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How to grow the tastiest tomatoes

How to grow the tastiest tomatoes

It is a rare gardener that has never tried to grow tomatoes at least once. And no wonder – nothing compares with the taste of sun-ripened, freshly picked tomatoes. I rarely buy tomatoes, in winter and spring, because they are so disappointing compared to my home-grown crops in summer and autumn. Part of the reason they taste so good at home is that they are picked when ripe but it is also because of the varieties I can choose. It is a subject open to  debate but I also think that growing them and feeding them the way I like also affects the flavour.

You can grow tomatoes in the soil or in containers of compost, including growing bags. Many people prefer to grow them in soil, either outside or in the greenhouse border. The advantage is that watering is less onerous and crucial – they won’t dry out as rapidly as in pots and growing bags. But there is a risk of disease if you grow them in the same spot every year. In greenhouses it is good practice to dig out the border soil and replace it, to a depth of 30cm, every few years if you have to grow tomatoes in the same spot.

If you grow in bags or pots you will be using fresh compost every year, and there is much less risk of root disease, which is why commercial growers developed this system. But because a full grown tomato plant needs lots of water, you need to pay careful attention to watering in summer and, of course, you have to provide fertiliser at least once a week.

Tomatoes are killed by frost and they don’t like cool temperatures either.  You can sow and plant, and get earlier crops in a greenhouse or polytunnel. The extra heat boosts early growth and speeds up ripening too. Even plastic mini-greenhouses capture heat and ensure a good crop and most are big enough for three plants in a growing bag. But make sure you ventilate them well in sunny weather – they can get very hot. Another huge advantage of growing in a polytunnel or greenhouse is that blight, the most serious disease of tomatoes, can be largely prevented if the leaves are kept dry, under cover.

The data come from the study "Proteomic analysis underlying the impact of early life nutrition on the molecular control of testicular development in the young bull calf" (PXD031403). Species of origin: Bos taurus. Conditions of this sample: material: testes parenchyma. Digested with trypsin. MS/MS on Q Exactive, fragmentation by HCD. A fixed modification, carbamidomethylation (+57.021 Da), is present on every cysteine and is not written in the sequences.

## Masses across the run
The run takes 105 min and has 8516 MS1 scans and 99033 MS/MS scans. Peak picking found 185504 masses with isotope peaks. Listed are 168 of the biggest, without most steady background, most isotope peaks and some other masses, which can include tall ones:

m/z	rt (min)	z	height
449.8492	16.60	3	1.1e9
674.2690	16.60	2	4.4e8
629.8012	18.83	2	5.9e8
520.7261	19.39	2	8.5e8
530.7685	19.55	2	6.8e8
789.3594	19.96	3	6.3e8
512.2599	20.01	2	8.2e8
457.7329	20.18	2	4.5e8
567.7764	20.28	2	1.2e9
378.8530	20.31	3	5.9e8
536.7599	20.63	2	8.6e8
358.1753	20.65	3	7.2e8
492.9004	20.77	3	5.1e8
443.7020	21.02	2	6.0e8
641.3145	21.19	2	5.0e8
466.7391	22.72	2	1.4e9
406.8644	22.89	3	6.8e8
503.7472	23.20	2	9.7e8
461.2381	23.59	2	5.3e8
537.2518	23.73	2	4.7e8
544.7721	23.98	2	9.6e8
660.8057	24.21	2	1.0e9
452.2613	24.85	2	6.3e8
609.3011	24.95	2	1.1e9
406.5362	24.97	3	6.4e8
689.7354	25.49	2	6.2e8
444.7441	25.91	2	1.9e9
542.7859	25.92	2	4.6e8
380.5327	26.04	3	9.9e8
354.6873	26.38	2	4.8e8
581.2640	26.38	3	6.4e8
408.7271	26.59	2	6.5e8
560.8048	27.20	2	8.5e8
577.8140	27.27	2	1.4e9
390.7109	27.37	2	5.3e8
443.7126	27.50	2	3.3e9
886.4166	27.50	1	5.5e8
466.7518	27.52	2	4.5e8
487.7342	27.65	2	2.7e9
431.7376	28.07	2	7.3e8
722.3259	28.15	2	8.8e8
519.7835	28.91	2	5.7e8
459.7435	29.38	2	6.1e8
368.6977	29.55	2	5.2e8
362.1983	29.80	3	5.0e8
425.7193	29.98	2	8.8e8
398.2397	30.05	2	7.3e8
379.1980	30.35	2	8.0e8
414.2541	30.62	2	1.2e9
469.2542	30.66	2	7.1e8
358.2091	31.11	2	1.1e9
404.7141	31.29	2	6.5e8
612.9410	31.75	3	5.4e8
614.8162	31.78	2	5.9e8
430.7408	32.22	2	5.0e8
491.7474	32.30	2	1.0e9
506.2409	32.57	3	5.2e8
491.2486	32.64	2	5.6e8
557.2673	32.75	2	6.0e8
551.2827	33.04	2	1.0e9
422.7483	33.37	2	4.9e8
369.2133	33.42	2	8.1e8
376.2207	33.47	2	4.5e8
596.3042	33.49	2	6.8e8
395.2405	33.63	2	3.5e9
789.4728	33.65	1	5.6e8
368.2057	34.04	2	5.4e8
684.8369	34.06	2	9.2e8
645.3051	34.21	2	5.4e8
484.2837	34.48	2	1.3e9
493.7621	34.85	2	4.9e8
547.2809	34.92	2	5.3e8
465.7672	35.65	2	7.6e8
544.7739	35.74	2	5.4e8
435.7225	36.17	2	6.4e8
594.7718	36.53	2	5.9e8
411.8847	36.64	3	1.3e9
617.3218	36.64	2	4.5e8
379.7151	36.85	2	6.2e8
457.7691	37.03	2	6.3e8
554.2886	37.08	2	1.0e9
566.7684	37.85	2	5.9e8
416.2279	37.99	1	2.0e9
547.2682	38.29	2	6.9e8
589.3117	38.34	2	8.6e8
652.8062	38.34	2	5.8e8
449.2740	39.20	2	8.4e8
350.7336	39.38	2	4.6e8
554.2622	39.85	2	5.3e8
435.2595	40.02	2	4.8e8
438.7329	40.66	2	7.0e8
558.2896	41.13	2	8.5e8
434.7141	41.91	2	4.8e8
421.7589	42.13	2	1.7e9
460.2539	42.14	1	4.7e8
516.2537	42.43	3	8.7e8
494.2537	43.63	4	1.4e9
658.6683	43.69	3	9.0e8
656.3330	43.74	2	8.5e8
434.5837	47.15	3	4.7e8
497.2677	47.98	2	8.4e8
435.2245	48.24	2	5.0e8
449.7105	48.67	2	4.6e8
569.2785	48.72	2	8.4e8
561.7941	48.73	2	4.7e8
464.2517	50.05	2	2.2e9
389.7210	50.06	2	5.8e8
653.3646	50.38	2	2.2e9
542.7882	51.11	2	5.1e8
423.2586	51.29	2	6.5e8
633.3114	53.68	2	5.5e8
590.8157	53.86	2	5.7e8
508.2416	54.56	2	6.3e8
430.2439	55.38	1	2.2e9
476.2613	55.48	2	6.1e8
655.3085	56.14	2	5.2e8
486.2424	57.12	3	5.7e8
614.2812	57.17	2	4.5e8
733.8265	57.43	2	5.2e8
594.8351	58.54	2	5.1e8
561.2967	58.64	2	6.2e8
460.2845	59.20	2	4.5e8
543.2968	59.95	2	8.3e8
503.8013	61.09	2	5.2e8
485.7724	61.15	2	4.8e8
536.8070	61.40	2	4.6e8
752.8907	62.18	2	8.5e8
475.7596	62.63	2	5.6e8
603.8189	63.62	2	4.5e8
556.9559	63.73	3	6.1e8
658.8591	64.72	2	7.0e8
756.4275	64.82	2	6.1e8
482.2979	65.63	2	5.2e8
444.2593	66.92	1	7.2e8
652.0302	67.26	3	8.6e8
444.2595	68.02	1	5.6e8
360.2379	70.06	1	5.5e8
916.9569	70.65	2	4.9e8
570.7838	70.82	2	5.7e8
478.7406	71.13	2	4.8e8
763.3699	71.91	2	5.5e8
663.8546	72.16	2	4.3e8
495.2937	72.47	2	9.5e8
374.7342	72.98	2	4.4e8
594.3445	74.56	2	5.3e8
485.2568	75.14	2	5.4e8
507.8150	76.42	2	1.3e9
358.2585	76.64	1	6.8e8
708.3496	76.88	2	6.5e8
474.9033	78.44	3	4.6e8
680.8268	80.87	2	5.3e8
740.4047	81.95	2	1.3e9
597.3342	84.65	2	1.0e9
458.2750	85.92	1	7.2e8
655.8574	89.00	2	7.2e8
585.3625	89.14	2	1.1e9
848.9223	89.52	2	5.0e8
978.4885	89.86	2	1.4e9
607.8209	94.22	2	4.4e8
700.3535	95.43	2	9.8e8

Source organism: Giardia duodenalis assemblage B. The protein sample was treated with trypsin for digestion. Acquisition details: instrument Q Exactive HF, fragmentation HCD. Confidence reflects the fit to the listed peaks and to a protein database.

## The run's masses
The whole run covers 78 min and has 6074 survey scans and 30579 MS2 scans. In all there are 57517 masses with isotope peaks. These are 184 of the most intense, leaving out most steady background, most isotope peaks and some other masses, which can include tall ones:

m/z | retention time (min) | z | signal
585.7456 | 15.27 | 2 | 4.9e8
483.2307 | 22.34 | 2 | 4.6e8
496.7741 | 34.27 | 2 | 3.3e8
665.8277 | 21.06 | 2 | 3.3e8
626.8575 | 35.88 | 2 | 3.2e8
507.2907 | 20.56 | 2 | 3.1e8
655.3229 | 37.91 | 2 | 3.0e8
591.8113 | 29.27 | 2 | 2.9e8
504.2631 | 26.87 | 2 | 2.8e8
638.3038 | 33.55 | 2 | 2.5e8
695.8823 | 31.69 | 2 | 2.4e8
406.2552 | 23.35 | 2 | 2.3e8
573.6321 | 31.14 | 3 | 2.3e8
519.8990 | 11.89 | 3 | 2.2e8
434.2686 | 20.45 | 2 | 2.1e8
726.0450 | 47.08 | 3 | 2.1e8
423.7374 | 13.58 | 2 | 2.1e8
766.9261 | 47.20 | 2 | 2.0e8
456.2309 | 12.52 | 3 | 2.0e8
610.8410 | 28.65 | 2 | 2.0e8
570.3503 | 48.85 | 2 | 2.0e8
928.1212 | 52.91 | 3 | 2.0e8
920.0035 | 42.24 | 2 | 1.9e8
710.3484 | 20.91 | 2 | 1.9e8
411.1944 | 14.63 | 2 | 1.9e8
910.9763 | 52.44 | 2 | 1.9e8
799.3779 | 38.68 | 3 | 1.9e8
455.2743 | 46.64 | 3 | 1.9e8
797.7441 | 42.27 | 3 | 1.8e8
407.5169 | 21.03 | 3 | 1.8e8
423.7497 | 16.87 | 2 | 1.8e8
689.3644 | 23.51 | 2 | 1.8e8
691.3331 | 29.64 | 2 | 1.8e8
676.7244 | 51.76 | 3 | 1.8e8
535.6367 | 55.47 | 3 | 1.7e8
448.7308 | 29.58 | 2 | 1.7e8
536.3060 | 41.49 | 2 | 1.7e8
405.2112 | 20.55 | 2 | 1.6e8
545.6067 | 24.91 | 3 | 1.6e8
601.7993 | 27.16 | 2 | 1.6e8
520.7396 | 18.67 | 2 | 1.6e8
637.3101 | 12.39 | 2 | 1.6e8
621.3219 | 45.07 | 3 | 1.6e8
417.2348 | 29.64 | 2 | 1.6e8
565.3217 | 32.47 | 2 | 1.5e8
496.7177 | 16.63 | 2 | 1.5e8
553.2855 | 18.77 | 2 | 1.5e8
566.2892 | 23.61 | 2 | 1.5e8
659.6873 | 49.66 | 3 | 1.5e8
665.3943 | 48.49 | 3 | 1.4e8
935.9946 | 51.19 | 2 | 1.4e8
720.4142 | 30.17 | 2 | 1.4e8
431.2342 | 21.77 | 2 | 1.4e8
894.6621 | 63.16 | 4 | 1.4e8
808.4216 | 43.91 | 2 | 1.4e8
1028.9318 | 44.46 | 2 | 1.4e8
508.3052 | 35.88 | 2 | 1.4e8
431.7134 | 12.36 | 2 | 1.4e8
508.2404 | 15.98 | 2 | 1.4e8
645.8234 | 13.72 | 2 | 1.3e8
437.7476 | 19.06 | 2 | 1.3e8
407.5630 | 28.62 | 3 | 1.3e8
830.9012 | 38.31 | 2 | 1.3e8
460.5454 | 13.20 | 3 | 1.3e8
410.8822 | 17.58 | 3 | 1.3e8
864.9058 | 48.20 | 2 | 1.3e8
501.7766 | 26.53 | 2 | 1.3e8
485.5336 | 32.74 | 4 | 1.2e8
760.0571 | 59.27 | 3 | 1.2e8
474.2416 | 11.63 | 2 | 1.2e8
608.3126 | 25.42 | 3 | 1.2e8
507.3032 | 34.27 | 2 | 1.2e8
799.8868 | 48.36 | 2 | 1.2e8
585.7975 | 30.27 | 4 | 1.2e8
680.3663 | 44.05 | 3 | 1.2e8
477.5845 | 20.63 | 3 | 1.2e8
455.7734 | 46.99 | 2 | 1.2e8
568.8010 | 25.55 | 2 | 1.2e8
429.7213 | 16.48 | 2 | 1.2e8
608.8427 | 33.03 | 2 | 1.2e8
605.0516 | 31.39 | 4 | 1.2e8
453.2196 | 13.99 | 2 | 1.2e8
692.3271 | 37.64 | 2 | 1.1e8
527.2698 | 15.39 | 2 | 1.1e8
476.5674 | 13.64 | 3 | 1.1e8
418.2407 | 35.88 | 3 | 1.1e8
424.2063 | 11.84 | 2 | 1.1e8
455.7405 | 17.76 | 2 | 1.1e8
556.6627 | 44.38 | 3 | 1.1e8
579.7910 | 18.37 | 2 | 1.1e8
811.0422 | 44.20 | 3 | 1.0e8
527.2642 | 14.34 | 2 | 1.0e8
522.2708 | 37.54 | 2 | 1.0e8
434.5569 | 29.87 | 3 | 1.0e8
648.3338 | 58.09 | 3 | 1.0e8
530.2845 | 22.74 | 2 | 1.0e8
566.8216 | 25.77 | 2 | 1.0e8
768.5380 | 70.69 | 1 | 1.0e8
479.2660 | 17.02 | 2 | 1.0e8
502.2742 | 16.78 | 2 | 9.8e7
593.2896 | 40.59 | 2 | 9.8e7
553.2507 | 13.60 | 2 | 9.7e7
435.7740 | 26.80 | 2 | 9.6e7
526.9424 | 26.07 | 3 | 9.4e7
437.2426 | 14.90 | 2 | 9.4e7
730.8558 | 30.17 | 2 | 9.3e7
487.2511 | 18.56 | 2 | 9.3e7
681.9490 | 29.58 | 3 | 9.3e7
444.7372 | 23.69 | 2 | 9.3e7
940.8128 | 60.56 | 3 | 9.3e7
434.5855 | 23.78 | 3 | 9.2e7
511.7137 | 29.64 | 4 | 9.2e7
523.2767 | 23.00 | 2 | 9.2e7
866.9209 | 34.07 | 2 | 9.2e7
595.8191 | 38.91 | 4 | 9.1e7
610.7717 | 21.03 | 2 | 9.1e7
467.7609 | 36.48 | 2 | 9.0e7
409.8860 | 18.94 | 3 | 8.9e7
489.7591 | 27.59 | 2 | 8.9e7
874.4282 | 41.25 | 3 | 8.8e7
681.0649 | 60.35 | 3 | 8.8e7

Blight – Resistant varieties: “Fandango’, ‘Legend’, ‘Fantasio’, ‘Ferline’, ‘Latah’, ‘Losetto’ and ‘Berry’. 

Tomatoes of all sizes and colours are either indeterminate (cordon) or determinate (bush). Indeterminate tomatoes are just that: the growing tip keeps on growing all summer and the sideshoots have to be removed. The plants can grow to 2m or more high. We usually pinch out the growing tip after four or five flower clusters (trusses). They potentially carry much heavier crops than the determinate kinds, and there is a bigger choice of varieties but they do need support and training.

Determinate kinds have a flower cluster at the end of each short shoot and the plants are naturally dwarf and bushy. They are suitable for baskets or window boxes. They do not need pinching out or any training. They crop earlier than the indeterminate kinds but tend to crop for a short period and there are fewer varieties.

What kind?

Tomato fruits vary from 10g to 1kilo or more. Most people like cherry or mini-plum tomatoes and these are ideal for your first tomatoes. They tend to ripen early and are easy to pick and eat – often few actually make it back into the kitchen! Large, beefsteak tomatoes produce far fewer tomatoes and they are usually among the last to ripen, and are best grown under cover.

I like the firm-fleshed mini-plums such as ‘Floridity’. They tend not to split as easily as cherry tomatoes and are easy to grow and pick. I grow lots of kinds every year but the one that I grow every year is ‘Sungold’ which is orange, sweet and totally delicious. It does split when ripe so is not one you can buy in the supermarket – please give it a try. ‘Rosella’ is another that I grow most years, with slightly larger fruits in dark pinkish brown and ultra-sweet.

Growing from seed or plants

Tomatoes are easy grown from seed, even on a windowsill to begin with. They need good light and warmth though. I usually sow in the middle of March but it is not too late to sow now – but get your skates on. Sow this weekend and the plants will be perfect for planting in the greenhouse or outside at the end of May.

Tomato plants are also available to buy now. These small plants will need protection from frost. Buying plants saves some hassle but you will not get the selection you could try if growing from seeds.

Many tomato seeds are F1 hybrids which are quite expensive and you may only get five seeds in a packet. Though this may put you off, consider that you don’t need more than that for a couple of growing bags and what will you do with the extra 100 seeds in a pack of ‘Money Maker’? That said, tomato seeds store very well so if you have an opened pack from last year it is worth sowing them.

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